Global polyester production is expected to decline by more than half a million tonnes this year, report says
The knock-on effects will also hit global demand for polyester’s key raw materials paraxylene and PTA in the coming years, the new report from Wood Mackenzie said.
Global polyester production is expected to decline by more than half a million tonnes this year, according to new analysis from Wood Mackenzie, and for polyester’s key raw materials, paraxylene (PX) and PTA, the knock-on effects will hit global demand in the coming years.
Paraxylene demand is expected to fall by approximately 500 kt year-on-year, and demand for PTA will see a 450 kt reduction year-on-year, Wood Mackenzie’s report said; Wood Mackenzie’s pre-coronavirus supply-demand update had forecast demand for PX to grow by 2.1% in 2020, however this is now expected to shrink by 1.1% this year. This translates into a 1.6 Mt reduction.
For PTA, the decline is slightly steeper, taking expected growth from 3.8% to -0.6% in 2020, or a 3.2 Mt reduction in demand compared to Wood Mackenzie’s previous view.
“The PX and PTA markets were already grappling with reduced operations and margin compression due to global overcapacity and this coronavirus-driven collapse in demand casts further gloom on these markets,” said Joyce Grigorey, Wood Mackenzie principal analyst. “Exactly how much capacity comes online will be one determining factor in how sharply markets will need to adjust. PX and PTA plants that are currently under construction are still expected to be built, although mechanical completion does not necessarily mean that all the units will operate. Those projects that are still in the early stages of development and have not started construction will likely be delayed.”
Wood Mackenzie estimates that a further 12.4 Mt of net PX capacity is still to come online between 2020-2023. This will be met by an additional 17.2 Mt of downstream PTA capacity over the same timeframe.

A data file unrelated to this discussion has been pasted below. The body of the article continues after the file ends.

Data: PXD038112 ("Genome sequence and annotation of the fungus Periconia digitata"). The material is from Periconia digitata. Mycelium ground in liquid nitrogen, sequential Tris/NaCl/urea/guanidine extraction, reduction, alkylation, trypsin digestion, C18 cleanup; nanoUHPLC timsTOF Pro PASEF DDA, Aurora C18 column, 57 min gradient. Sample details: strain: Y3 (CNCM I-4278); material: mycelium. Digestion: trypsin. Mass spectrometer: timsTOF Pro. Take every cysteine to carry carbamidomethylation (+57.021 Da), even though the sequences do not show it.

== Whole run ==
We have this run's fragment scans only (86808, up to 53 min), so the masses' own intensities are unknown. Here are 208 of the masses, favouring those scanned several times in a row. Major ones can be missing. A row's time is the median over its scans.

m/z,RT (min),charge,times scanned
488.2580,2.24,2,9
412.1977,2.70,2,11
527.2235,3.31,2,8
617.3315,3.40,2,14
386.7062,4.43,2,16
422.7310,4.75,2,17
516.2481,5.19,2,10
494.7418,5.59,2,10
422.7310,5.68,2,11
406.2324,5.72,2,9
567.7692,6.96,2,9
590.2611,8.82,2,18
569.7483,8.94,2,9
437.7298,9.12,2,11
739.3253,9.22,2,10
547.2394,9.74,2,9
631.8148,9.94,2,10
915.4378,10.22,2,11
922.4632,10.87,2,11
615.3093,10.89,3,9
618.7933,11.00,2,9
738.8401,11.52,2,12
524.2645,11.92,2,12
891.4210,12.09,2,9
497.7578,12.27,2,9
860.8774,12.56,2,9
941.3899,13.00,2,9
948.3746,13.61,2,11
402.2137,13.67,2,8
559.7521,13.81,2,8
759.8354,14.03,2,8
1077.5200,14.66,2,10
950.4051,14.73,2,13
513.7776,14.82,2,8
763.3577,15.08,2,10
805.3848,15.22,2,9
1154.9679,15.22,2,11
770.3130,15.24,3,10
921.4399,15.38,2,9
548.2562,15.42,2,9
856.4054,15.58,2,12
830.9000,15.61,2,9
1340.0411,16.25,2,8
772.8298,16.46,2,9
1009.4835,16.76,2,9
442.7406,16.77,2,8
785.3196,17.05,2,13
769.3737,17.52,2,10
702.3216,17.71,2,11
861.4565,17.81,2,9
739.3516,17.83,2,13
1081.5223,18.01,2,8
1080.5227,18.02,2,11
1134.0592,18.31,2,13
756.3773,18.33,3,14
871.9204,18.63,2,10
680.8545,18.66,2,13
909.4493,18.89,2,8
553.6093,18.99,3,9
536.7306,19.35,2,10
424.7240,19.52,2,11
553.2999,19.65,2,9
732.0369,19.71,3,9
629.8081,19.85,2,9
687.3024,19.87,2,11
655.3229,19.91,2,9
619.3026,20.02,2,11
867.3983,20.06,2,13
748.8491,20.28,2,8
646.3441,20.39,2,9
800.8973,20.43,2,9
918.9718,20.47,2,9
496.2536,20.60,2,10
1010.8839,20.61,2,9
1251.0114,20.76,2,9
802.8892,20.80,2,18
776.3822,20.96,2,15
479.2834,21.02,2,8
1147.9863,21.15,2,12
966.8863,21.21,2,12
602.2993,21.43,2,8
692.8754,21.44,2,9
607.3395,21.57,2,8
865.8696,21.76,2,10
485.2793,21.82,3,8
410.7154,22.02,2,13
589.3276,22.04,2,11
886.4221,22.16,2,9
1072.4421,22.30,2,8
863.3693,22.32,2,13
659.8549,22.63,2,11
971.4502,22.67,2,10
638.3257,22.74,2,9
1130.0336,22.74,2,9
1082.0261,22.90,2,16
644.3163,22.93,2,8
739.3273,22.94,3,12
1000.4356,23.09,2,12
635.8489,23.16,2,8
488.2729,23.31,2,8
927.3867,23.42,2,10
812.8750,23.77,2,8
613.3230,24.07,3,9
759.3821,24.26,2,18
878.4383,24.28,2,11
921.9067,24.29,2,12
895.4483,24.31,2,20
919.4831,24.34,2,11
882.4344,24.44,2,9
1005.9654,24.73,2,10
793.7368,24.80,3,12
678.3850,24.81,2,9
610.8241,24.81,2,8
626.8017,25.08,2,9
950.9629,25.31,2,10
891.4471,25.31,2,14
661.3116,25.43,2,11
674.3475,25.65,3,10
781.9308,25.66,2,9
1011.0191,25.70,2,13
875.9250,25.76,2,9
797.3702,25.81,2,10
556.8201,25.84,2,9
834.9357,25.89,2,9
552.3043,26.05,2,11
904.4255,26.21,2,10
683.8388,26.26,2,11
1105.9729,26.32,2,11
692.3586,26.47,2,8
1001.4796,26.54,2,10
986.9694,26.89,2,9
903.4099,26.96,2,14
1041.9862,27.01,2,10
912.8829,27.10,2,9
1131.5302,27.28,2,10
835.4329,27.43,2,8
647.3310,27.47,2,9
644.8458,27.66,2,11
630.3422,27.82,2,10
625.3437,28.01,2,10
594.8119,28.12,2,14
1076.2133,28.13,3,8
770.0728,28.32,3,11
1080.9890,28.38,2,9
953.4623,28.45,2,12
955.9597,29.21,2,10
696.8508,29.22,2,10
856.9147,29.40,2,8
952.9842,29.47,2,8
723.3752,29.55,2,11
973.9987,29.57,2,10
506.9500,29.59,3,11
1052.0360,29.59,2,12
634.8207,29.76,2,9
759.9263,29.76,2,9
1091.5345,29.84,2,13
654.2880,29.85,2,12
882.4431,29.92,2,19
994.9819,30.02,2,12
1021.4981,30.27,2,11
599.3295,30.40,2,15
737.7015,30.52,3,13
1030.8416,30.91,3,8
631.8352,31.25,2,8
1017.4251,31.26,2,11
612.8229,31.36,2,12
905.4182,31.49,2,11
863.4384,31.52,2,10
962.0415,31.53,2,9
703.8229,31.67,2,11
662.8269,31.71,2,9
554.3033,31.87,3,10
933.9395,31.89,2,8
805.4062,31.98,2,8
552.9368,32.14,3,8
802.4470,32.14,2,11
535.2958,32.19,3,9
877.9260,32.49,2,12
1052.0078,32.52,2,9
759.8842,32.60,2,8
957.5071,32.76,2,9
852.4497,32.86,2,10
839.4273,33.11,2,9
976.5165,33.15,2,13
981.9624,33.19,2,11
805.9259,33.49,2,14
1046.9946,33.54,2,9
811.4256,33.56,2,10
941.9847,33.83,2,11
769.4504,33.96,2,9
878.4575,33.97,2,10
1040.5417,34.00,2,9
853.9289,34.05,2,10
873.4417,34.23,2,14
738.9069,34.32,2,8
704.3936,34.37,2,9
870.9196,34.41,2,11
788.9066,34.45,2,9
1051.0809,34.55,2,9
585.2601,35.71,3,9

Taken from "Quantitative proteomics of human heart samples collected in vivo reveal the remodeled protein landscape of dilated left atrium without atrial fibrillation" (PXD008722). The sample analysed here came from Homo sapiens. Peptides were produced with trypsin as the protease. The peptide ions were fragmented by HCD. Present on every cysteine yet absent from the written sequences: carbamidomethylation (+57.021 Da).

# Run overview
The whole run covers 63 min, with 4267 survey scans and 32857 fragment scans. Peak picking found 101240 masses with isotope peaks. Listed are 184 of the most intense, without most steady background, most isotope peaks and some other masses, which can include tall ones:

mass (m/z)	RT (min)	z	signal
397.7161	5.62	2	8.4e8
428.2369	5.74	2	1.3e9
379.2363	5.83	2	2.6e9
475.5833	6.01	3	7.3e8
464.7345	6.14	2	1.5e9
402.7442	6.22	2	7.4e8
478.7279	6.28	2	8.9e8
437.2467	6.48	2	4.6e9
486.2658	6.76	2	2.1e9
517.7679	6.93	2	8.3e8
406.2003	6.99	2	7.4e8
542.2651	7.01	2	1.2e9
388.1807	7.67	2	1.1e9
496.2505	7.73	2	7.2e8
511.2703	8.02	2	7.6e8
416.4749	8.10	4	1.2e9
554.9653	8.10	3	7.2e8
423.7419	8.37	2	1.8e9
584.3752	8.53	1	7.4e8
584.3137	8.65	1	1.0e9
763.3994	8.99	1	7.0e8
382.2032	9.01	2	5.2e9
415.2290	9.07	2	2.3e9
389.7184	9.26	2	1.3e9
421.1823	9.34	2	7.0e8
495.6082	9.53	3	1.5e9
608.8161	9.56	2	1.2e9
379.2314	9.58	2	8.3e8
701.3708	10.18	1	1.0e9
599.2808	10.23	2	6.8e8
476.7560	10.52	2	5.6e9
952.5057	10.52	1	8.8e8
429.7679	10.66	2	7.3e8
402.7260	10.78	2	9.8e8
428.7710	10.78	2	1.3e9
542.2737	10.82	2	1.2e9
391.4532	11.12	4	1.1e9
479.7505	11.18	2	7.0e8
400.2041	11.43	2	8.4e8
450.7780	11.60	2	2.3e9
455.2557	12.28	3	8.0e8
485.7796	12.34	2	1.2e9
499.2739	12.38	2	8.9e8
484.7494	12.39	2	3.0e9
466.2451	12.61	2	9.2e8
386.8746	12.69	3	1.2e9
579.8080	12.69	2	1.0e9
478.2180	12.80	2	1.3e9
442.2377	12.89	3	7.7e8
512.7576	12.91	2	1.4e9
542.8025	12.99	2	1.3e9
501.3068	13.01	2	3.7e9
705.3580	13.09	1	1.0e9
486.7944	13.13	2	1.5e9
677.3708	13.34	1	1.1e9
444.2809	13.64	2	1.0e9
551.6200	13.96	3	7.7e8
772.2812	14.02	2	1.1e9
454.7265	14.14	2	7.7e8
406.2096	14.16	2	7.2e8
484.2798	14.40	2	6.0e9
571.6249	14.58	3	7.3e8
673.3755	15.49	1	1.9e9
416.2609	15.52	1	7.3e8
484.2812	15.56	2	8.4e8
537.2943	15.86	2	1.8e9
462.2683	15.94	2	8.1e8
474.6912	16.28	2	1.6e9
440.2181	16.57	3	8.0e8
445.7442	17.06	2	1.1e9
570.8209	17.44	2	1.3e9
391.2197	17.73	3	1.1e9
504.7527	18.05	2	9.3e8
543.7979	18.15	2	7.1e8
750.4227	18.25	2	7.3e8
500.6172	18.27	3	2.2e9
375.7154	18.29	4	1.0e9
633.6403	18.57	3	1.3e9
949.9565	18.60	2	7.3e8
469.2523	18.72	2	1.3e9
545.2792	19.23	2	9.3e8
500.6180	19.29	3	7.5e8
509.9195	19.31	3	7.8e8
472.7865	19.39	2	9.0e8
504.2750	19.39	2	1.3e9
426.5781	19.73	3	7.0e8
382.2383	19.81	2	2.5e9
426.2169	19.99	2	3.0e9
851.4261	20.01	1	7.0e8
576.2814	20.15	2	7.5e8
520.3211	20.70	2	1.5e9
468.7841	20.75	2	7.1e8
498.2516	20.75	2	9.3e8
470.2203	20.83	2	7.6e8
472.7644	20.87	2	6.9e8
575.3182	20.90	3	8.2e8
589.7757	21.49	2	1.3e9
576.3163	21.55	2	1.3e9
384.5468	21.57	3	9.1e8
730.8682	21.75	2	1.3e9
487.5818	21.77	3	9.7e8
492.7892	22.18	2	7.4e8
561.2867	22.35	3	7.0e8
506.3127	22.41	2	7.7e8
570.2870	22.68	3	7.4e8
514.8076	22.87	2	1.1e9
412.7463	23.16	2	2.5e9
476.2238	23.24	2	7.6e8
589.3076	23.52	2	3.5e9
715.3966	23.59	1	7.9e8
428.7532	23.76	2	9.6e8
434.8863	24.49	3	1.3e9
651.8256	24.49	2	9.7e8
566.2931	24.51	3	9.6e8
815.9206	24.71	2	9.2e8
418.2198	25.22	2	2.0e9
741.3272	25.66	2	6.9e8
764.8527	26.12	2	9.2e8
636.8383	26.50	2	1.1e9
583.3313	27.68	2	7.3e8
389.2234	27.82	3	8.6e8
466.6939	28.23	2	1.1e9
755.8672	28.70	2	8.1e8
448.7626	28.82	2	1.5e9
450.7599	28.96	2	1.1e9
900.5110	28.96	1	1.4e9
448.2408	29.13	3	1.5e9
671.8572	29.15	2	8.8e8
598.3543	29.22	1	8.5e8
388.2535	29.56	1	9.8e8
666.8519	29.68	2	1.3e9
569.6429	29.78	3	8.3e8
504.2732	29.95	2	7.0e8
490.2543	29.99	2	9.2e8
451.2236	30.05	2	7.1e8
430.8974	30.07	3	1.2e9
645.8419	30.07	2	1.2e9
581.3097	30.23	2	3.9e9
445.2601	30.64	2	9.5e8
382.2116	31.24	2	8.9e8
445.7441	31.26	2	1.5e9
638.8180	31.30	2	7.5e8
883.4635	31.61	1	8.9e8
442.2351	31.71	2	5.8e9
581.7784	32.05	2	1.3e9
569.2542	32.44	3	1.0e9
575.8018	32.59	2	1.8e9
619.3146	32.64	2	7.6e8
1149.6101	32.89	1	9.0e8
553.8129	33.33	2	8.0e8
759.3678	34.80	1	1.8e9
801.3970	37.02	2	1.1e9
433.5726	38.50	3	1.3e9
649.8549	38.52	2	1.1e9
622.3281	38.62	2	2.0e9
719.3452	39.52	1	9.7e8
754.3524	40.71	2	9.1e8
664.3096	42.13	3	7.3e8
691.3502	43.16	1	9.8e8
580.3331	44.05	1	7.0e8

With such large additions still to come, operating rates for both commodities will be forced down to historic lows. This is likely to accelerate the rationalization of some smaller and older non-integrated PTA units. “However, those players that do manage to weather the storm will see demand recover again next year, with our forecast calling for demand to rebound by around 4.5% on average over the next three years,” Grigorey said.
Most PTA additions expected to come online between 2020 and 2023 will be built in China. This new capacity construction wave is different from previous ones, however, as a large chunk of new capacity will be built by current market players. This will further consolidate China’s PTA supply and put these producers in a better position to manage the supply-demand balance.
PX prices in absolute terms are expected to remain more stable over the next couple of months but feedstock costs are expected to continue to rise. The outlook for PX economics is expected to remain poor due to the continued oversupply and slow recovery in demand.
However, not all polyester segments have been performing poorly, Wood Mackenzie said. “Demand for polyester staple fibre, used in PPE equipment and hygiene wipes, has continued to outperform its fibre counterparts,” the company said. “Panic-buying of items such as bottled water and sanitation products has been good news for PET markets in the U.S. and Europe.
Nevertheless, since the PET resin market represents only 30% of total polyester polymer production, the overall polyester market has been heavily impacted by the global collapse in fibres demand.”
The fibres sector is expected to take several years to recover and will be further challenged by macroeconomic factors, such as the rise in unemployment and ballooning government debt.
“There is further downside risk should a second outbreak occur and as governments oscillate between the loosening and tightening of restrictions in order to maintain control over the virus spread,” Grigorey said. “However, we are starting to see glimmers of hope as the world begins to emerge from the pandemic. As the world finds a new normal, further implications on the polyester market will need to be considered. Rethinking the view around the benefits of plastics has the potential to lead to some changes in government policies and regulations, specifically related to sustainability objectives.”
Headquartered in Edinburgh, UK, Wood Mackenzie is a global energy, chemicals, renewables, metals and mining research and consultancy group.